Saturday, March 30, 2013

№ 121. Humanity's Search for Meaning

Celebrated Austrian psychiatrist and Holocaust survivor Viktor Frankl, born on March 26, 1905, remains best-known for his indispensable 1946 psychological memoir Man’s Search for Meaning (public library) — a meditation on what the gruesome experience of Auschwitz taught him about the primary purpose of life: the quest for meaning, which sustained those who survived.

For Frankl, meaning came from three possible sources: purposeful work, love, and courage in the face of difficulty.

In examining the “intensification of inner life” that helped prisoners stay alive, he considers the transcendental power of love:

"Love goes very far beyond the physical person of the beloved. It finds its deepest meaning in his spiritual being, his inner self. Whether or not he is actually present, whether or not he is still alive at all, ceases somehow to be of importance."

Frankl illustrates this with a stirring example of how his feelings for his wife — who was eventually killed in the camps — gave him a sense of meaning:

"We were at work in a trench. The dawn was grey around us; grey was the sky above; grey the snow in the pale light of dawn; grey the rags in which my fellow prisoners were clad, and grey their faces. I was again conversing silently with my wife, or perhaps I was struggling to find the reason for my sufferings, my slow dying. In a last violent protest against the hopelessness of imminent death, I sensed my spirit piercing through the enveloping gloom. I felt it transcend that hopeless, meaningless world, and from somewhere I heard a victorious “Yes” in answer to my question of the existence of an ultimate purpose. At that moment a light was lit in a distant farmhouse, which stood on the horizon as if painted there, in the midst of the miserable grey of a dawning morning in Bavaria. “Et lux in tenebris lucet” — and the light shineth in the darkness. For hours I stood hacking at the icy ground. The guard passed by, insulting me, and once again I communed with my beloved. More and more I felt that she was present, that she was with me; I had the feeling that I was able to touch her, able to stretch out my hand and grasp hers. The feeling was very strong: she was there. Then, at that very moment, a bird flew down silently and perched just in front of me, on the heap of soil which I had dug up from the ditch, and looked steadily at me." (Brainpickings)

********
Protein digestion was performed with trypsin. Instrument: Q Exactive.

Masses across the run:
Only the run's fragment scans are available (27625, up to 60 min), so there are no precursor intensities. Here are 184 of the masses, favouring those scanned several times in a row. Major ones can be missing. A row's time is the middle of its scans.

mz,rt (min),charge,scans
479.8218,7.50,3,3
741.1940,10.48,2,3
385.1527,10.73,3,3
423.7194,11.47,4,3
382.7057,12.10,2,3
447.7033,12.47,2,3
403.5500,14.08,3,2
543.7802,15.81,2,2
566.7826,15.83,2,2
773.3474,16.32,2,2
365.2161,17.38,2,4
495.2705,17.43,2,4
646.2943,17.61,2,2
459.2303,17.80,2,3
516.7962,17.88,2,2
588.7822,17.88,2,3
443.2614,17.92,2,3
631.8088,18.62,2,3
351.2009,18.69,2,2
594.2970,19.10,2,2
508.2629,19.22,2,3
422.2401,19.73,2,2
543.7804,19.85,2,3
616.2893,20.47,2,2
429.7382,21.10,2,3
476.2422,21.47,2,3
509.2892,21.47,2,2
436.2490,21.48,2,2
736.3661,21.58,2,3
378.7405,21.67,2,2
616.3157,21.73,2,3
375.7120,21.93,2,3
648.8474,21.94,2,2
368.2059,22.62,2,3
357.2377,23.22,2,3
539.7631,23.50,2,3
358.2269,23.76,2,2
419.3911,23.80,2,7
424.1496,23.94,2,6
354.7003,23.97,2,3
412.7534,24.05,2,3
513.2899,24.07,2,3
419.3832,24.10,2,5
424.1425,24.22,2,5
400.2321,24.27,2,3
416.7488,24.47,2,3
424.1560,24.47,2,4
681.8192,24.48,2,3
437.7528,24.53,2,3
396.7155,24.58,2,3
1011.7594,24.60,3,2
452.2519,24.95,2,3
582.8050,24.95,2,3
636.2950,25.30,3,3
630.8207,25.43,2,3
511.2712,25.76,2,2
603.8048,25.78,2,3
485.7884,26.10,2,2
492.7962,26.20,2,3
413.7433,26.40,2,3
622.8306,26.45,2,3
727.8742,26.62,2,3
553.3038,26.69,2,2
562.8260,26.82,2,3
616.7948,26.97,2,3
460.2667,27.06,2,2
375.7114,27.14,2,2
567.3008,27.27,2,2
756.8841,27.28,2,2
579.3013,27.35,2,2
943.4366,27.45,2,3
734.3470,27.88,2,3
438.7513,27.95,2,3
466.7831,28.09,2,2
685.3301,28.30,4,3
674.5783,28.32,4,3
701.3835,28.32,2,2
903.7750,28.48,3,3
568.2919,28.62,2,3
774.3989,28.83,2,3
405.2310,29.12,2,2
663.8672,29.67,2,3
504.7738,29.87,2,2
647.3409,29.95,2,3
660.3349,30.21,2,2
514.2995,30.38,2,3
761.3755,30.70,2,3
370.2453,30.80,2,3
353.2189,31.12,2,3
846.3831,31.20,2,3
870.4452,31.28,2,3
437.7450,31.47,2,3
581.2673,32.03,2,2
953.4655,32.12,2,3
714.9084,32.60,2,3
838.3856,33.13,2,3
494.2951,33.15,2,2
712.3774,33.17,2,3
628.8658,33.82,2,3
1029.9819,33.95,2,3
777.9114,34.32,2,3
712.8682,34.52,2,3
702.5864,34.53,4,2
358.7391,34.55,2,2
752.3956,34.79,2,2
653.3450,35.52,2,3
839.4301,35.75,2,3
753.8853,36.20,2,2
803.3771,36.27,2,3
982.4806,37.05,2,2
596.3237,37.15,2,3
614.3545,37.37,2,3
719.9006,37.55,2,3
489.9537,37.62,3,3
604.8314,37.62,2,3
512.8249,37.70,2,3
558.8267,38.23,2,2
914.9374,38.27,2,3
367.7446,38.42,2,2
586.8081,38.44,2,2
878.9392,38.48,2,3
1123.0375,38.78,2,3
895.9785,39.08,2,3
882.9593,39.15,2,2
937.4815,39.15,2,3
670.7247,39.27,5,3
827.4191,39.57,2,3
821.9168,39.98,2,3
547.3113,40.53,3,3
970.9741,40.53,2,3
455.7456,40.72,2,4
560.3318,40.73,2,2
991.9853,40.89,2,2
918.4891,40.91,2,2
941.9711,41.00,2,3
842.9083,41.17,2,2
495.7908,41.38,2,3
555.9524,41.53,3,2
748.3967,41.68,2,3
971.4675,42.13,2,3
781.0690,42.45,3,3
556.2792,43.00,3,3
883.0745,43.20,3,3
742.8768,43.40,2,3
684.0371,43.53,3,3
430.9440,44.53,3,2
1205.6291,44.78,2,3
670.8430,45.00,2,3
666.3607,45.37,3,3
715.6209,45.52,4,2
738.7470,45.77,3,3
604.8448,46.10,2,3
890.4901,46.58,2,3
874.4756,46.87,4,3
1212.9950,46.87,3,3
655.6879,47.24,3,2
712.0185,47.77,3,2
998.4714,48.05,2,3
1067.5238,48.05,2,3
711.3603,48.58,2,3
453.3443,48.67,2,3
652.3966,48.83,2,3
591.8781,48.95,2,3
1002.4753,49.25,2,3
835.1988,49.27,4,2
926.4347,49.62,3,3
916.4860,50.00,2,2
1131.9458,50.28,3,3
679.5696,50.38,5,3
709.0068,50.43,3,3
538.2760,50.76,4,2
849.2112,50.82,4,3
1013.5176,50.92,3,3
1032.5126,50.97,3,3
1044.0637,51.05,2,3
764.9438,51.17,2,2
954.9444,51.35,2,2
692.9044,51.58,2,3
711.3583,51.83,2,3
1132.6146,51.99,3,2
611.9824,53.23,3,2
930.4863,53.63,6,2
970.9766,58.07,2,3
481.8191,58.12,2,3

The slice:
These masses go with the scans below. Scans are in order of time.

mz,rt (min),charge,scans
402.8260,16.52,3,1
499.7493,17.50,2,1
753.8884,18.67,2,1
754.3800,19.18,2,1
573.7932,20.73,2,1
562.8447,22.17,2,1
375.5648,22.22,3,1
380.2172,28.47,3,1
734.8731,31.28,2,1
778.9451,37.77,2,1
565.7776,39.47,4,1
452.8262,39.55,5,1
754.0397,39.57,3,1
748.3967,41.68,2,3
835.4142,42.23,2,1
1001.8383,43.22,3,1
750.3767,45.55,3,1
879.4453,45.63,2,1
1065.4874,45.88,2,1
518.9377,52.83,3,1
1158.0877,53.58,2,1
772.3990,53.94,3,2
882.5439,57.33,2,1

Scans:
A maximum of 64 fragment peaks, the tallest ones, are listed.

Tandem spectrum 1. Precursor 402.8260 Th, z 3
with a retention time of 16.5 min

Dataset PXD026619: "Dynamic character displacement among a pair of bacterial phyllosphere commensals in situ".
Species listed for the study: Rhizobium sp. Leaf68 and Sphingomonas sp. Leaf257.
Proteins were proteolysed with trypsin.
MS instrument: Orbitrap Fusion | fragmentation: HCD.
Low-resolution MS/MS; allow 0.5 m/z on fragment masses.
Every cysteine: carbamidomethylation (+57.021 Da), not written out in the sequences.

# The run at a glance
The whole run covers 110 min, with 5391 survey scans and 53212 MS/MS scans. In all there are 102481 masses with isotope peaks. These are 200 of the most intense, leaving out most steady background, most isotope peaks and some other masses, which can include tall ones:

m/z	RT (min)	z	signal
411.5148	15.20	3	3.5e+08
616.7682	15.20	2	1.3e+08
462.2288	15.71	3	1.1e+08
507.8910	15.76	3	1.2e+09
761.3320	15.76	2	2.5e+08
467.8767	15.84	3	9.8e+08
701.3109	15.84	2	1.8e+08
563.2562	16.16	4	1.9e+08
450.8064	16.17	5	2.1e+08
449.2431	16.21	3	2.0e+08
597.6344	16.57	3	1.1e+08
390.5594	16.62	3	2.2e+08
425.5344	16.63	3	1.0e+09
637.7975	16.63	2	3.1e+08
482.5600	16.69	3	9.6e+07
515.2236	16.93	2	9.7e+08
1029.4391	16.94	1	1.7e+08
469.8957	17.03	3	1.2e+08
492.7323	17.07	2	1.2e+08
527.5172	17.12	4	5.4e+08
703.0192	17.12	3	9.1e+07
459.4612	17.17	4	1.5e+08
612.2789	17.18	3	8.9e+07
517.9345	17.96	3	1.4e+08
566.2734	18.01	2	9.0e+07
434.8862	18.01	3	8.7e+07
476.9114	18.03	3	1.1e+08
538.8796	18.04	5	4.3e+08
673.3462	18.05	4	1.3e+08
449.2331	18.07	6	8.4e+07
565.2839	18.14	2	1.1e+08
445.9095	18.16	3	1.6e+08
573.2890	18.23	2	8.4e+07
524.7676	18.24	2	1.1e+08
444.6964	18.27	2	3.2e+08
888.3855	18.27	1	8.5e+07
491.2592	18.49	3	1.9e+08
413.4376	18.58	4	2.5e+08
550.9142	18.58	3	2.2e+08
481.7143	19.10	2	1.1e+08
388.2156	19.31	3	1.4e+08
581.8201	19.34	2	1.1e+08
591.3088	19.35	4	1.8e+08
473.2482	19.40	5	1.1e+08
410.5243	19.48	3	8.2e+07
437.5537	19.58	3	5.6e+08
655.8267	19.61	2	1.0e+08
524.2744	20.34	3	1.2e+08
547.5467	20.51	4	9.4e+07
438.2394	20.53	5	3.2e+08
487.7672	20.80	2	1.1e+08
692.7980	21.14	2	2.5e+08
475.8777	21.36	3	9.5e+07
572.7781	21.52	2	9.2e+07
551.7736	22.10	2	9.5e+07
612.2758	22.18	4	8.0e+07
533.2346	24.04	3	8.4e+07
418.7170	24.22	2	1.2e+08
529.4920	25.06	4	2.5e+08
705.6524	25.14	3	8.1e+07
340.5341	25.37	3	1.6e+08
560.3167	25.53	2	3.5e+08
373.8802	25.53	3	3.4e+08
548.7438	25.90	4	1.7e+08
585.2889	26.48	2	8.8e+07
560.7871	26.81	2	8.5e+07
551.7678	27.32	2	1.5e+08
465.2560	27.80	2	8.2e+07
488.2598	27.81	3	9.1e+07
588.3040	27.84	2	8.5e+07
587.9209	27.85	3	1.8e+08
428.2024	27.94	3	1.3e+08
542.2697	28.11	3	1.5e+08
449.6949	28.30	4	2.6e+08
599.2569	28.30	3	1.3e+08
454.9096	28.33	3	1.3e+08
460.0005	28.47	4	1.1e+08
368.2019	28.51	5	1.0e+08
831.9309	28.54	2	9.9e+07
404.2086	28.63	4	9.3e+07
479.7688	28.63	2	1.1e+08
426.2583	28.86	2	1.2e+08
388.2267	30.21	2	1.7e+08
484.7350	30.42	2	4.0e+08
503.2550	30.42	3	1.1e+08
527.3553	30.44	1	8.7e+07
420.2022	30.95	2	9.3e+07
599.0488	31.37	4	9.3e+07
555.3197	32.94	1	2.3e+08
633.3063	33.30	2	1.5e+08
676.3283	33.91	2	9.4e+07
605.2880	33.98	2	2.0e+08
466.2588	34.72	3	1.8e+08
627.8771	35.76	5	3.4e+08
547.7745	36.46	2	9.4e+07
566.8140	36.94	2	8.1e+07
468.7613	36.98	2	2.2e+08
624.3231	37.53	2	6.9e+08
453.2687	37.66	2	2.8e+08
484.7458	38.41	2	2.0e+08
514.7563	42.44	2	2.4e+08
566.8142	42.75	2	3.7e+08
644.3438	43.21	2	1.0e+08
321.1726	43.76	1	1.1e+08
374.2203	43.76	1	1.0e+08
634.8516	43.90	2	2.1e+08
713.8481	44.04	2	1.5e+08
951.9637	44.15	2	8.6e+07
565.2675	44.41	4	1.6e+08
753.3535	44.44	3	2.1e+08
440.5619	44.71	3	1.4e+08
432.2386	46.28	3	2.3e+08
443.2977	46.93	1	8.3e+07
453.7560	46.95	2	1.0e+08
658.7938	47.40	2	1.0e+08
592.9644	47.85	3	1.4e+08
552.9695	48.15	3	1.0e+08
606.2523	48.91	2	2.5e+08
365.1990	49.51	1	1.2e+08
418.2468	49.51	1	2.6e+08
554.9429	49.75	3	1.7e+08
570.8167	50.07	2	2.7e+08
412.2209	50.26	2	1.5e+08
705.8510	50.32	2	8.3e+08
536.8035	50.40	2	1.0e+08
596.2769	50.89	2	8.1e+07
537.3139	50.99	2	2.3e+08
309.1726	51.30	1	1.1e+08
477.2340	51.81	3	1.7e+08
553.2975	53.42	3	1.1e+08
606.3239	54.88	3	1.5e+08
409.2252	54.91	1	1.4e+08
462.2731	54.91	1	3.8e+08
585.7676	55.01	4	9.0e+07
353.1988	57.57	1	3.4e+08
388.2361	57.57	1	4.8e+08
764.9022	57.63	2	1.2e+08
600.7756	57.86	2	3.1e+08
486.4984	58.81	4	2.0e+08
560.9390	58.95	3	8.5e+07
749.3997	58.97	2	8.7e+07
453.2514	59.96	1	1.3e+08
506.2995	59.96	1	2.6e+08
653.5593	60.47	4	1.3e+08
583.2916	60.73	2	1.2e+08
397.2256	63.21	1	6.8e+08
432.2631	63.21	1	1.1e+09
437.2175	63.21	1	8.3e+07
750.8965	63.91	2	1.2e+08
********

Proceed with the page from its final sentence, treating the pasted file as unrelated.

Thursday, March 21, 2013

№ 120. Forced Dialogues / Conceded Diatribes


    Of the dark past
    A child is born;
    With joy and grief
    My heart is torn

Evolution is a series of successful mistakes: errors made when copying genes, which – by allowing their carriers to run faster or to live on less food – mean they do better.

    Calm in his cradle
    The living lies.
    May love and mercy
    Unclose his eyes!

Natural selection, as Darwin called this idea, comes from inherited differences in survival. It worked on us in the past – with some people better at dealing with diseases like malaria, or poisons such as alcohol – and, in time, it leads to new species (ourselves included).

    Young life is breathed
    On the glass;
    The world that was not
    Comes to pass.

The important word is differences; and they have disappeared. Now, almost every baby born in richer countries survives until they are grown up, but that is new; even in Shakespeare's time, only one in three did – and many who died young did so because their genes could not resist disease, cold, starvation.

     A child is sleeping:
     An old man gone.
     O, father forsaken,
     Forgive your son!*

Now we almost all pass the Darwin exam, we will not become a new species. But although our bodies will not change, with luck our minds – unkind, greedy and angry as they too often are – will.**

Bento Box:

*   Ecce Puer by James Joyce (Poem Hunter)
** From "Ask a grown-up: will humans evolve into a new species? Professor of genetics Steve Jones answers seven-year-old Brendan's question" (Guardian)

Monday, March 4, 2013

№ 116. Joss Stone at Malasimbo

Just three hiccups before the Sunday Malasimbo concert of Joss Stone:

First, a friend from the Dutch Embassy wished us good weather before she left for Manila. Uh oh.

Naturally, it rained.